Will Post-Christmas Snow Potential Increase?


While it is well known that we will have well-above normal temperatures for Christmas, and after, the question arises, what happens after Christmas now that it’s officially winter? Does the ridge of high pressure remain in place over the easter U.S. or does it break down allowing a trough to takes its place?

We are seeing some changes in the ensembles, particularly the GEFS. It has a transition to a trough pattern in the East around New Year’s Eve. More than likely, this will be some kind of Mid-Atlantic storm, and may not bring snow or ice to the South. It could, momentarily, bring below-average temperatures.

The below GEFS ensemble mean is valid on December 30th. This would be our next small chance at anything wintry.

The next chance after the 30th will come around January 2nd or 3rd, and this shot may have some more cold air associated with it. This could just ONLY be a shot of COLD for much of the East Coast, or it could be some kind of a storm signal. Either way, cold is looking likely since part of the Polar Low will be over northern Canada, if you notice the closed contours in the GEFS image below. But since it may not be widespread extreme cold, that means that moisture could be allowed to come up from and Gulf and over our region, which would mean game-on. This pattern looks to sustain itself for the first week of January, at least for now. Notice how the ridge starts to expand over Alaska. This favors a large trough in the East. The chances for snow and cold are not confident though, since there is no blocking.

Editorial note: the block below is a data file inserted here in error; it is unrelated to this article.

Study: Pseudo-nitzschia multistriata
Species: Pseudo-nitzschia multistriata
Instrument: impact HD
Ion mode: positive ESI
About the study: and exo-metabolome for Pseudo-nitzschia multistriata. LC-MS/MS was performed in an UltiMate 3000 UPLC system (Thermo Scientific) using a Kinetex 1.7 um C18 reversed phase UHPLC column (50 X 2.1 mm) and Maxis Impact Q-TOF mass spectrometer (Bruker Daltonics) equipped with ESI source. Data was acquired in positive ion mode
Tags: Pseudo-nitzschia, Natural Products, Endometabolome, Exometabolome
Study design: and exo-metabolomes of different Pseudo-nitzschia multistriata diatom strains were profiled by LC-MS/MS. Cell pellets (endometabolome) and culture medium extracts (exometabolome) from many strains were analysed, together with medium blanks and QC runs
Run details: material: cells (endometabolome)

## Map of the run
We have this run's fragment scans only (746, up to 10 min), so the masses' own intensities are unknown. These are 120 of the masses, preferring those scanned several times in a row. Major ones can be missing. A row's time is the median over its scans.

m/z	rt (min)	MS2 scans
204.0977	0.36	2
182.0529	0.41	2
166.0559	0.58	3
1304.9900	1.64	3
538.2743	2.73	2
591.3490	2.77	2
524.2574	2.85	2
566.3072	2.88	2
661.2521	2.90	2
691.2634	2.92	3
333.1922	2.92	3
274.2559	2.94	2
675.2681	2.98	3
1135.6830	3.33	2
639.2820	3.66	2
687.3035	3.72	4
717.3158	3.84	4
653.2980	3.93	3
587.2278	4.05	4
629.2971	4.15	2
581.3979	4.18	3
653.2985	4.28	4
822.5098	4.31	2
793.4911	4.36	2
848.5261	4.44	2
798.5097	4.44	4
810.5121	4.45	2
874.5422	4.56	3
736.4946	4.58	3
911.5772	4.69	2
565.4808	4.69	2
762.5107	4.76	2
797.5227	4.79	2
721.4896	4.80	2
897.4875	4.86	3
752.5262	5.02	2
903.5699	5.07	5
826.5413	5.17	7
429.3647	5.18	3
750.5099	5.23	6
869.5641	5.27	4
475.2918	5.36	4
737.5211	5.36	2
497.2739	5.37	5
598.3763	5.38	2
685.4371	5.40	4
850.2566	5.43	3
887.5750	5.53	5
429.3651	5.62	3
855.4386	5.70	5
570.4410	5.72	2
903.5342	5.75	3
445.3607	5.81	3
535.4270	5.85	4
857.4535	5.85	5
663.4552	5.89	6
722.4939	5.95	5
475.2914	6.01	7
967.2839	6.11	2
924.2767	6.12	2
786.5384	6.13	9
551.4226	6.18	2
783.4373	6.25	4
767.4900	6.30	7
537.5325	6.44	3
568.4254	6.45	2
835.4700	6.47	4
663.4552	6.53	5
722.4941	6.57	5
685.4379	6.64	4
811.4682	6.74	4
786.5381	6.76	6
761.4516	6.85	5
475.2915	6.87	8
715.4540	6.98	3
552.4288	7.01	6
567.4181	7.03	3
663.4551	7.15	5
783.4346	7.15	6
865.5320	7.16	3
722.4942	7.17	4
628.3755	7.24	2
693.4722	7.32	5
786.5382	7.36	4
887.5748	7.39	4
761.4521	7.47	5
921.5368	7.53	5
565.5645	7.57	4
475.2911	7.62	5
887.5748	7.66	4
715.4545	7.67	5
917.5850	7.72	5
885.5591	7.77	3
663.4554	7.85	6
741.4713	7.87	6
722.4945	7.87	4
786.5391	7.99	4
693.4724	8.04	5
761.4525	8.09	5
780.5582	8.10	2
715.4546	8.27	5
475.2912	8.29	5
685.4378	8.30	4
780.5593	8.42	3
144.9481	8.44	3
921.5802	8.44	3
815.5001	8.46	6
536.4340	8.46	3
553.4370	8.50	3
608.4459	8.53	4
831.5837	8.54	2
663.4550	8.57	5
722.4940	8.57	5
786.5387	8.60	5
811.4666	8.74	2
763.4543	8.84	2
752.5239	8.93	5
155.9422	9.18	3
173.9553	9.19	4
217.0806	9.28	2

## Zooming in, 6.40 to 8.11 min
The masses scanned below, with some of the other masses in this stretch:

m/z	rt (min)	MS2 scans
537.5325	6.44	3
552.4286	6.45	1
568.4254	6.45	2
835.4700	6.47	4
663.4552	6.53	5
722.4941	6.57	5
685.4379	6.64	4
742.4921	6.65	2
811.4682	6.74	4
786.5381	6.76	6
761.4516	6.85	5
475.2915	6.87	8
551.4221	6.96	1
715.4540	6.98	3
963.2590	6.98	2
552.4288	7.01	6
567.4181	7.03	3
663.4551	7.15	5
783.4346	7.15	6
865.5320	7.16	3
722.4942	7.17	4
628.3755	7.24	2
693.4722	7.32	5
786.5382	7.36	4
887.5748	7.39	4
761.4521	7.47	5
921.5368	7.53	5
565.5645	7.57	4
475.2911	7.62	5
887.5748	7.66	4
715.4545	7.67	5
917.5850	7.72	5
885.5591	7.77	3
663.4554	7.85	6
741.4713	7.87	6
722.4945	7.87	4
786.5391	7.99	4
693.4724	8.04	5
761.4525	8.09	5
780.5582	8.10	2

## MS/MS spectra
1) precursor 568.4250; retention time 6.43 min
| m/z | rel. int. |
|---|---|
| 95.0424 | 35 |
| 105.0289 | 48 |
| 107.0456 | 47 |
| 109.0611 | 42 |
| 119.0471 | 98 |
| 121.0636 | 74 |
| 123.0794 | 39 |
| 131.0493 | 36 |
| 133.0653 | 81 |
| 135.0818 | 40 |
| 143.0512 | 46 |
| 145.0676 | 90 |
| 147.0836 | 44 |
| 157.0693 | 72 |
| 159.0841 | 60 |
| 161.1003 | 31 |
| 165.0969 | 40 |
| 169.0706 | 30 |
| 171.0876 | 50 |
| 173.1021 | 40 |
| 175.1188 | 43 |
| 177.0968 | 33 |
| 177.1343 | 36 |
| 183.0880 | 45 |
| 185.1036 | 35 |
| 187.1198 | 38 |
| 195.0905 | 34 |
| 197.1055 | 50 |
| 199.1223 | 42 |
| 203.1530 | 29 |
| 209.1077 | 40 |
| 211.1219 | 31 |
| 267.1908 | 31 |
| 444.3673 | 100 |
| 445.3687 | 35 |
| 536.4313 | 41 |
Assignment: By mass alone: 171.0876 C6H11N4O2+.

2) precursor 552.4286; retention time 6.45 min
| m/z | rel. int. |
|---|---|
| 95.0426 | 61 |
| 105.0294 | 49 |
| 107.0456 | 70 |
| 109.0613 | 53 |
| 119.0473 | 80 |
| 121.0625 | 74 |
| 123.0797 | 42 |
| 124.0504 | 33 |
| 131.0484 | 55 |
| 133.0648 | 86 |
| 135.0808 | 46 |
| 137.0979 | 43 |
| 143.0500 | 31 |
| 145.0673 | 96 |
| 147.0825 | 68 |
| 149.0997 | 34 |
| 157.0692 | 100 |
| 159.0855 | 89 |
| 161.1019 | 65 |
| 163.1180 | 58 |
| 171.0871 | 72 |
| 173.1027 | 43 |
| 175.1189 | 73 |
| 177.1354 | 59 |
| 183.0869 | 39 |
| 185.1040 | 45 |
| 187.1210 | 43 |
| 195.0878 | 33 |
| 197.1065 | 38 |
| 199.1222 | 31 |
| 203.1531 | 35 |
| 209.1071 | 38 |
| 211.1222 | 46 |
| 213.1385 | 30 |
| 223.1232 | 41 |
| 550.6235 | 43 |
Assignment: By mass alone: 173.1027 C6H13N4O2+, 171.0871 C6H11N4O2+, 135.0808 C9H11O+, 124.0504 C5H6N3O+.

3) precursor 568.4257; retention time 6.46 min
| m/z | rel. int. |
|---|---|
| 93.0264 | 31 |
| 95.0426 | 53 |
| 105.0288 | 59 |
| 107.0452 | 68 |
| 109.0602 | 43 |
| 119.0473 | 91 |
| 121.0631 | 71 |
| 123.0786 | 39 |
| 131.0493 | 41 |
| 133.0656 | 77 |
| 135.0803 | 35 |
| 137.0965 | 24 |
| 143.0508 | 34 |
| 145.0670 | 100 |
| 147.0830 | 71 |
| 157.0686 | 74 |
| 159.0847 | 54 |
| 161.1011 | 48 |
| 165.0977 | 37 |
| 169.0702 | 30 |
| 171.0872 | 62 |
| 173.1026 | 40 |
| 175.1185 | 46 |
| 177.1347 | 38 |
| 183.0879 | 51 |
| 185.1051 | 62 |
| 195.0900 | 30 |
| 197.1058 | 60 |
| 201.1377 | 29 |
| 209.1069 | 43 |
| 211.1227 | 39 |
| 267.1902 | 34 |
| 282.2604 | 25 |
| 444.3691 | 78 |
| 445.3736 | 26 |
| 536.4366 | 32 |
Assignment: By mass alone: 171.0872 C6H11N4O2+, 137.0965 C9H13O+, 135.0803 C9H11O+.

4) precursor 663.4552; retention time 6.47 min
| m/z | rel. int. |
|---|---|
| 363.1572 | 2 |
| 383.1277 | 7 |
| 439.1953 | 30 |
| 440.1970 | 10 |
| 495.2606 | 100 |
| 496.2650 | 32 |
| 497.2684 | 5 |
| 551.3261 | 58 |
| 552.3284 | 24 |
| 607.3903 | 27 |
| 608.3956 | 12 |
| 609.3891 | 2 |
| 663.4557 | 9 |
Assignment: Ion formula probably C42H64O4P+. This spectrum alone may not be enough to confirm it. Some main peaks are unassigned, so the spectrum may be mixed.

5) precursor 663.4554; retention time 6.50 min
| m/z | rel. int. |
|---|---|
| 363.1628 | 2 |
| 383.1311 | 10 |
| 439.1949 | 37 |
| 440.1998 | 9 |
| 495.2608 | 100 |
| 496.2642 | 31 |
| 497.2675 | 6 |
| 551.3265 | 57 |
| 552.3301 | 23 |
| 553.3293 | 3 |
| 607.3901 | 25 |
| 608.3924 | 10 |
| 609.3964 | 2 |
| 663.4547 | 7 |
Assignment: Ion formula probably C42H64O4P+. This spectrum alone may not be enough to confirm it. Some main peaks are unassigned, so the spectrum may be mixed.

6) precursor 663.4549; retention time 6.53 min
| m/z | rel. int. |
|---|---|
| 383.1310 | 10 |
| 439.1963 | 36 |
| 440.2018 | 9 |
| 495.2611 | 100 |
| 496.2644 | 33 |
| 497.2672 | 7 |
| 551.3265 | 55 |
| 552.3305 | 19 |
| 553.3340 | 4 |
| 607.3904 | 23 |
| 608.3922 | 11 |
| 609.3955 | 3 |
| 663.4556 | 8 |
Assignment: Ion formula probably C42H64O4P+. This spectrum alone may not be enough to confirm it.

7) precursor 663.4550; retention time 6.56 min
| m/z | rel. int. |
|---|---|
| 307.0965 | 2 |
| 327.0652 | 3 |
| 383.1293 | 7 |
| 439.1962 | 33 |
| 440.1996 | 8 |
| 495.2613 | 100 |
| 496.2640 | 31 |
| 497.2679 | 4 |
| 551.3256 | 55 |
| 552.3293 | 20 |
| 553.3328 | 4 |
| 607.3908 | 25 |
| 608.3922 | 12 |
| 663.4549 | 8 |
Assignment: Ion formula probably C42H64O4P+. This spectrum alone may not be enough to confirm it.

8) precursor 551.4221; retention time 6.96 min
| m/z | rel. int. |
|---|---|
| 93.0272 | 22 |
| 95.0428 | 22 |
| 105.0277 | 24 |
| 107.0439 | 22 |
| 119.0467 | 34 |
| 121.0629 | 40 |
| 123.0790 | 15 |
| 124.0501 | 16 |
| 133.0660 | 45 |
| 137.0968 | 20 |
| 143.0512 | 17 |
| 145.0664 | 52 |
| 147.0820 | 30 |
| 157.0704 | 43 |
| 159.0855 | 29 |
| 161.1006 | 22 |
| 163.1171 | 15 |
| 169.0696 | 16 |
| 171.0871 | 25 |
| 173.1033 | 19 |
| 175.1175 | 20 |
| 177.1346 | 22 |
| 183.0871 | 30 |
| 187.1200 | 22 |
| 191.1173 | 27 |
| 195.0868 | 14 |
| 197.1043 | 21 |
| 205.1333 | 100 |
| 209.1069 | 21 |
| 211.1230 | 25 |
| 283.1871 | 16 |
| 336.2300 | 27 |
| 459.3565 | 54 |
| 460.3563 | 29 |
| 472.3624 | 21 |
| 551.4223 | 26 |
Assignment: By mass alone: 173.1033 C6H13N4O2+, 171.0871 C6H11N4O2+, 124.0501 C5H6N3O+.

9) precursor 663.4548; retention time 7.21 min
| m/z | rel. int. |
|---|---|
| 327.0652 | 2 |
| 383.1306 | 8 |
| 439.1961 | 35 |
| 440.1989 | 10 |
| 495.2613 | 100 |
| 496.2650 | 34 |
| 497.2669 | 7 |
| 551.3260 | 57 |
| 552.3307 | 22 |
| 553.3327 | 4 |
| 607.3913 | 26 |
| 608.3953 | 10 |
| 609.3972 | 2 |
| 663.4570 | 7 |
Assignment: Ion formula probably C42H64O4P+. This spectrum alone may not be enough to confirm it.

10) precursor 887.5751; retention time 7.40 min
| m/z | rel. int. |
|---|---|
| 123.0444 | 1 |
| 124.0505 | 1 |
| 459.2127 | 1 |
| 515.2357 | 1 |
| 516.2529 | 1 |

What about the Euro? It does’t go out that far, but we do see some kind of storm system across the Southern U.S. around the 30th. The only question is will it be cold enough for snow? Or will it just be a cold rain. Regardless, if we do have any chances, this would be the next one. If the ridge off the coast of western Canada can grow tall and expand into western Canada, than that would mean our chances for wintry weather will go up for the first week of January.

But for now, we have to get through the warm Christmas, and in some cases, record warm!



Author: Michael Griffith

I have had a passion for the weather since a very young age and am a degreed meteorologist. I have a Bachelor of Science from Penn State University and a Master's from Plymouth State University. If you ever see me out and about in the Charlotte, NC area, be sure to say hi!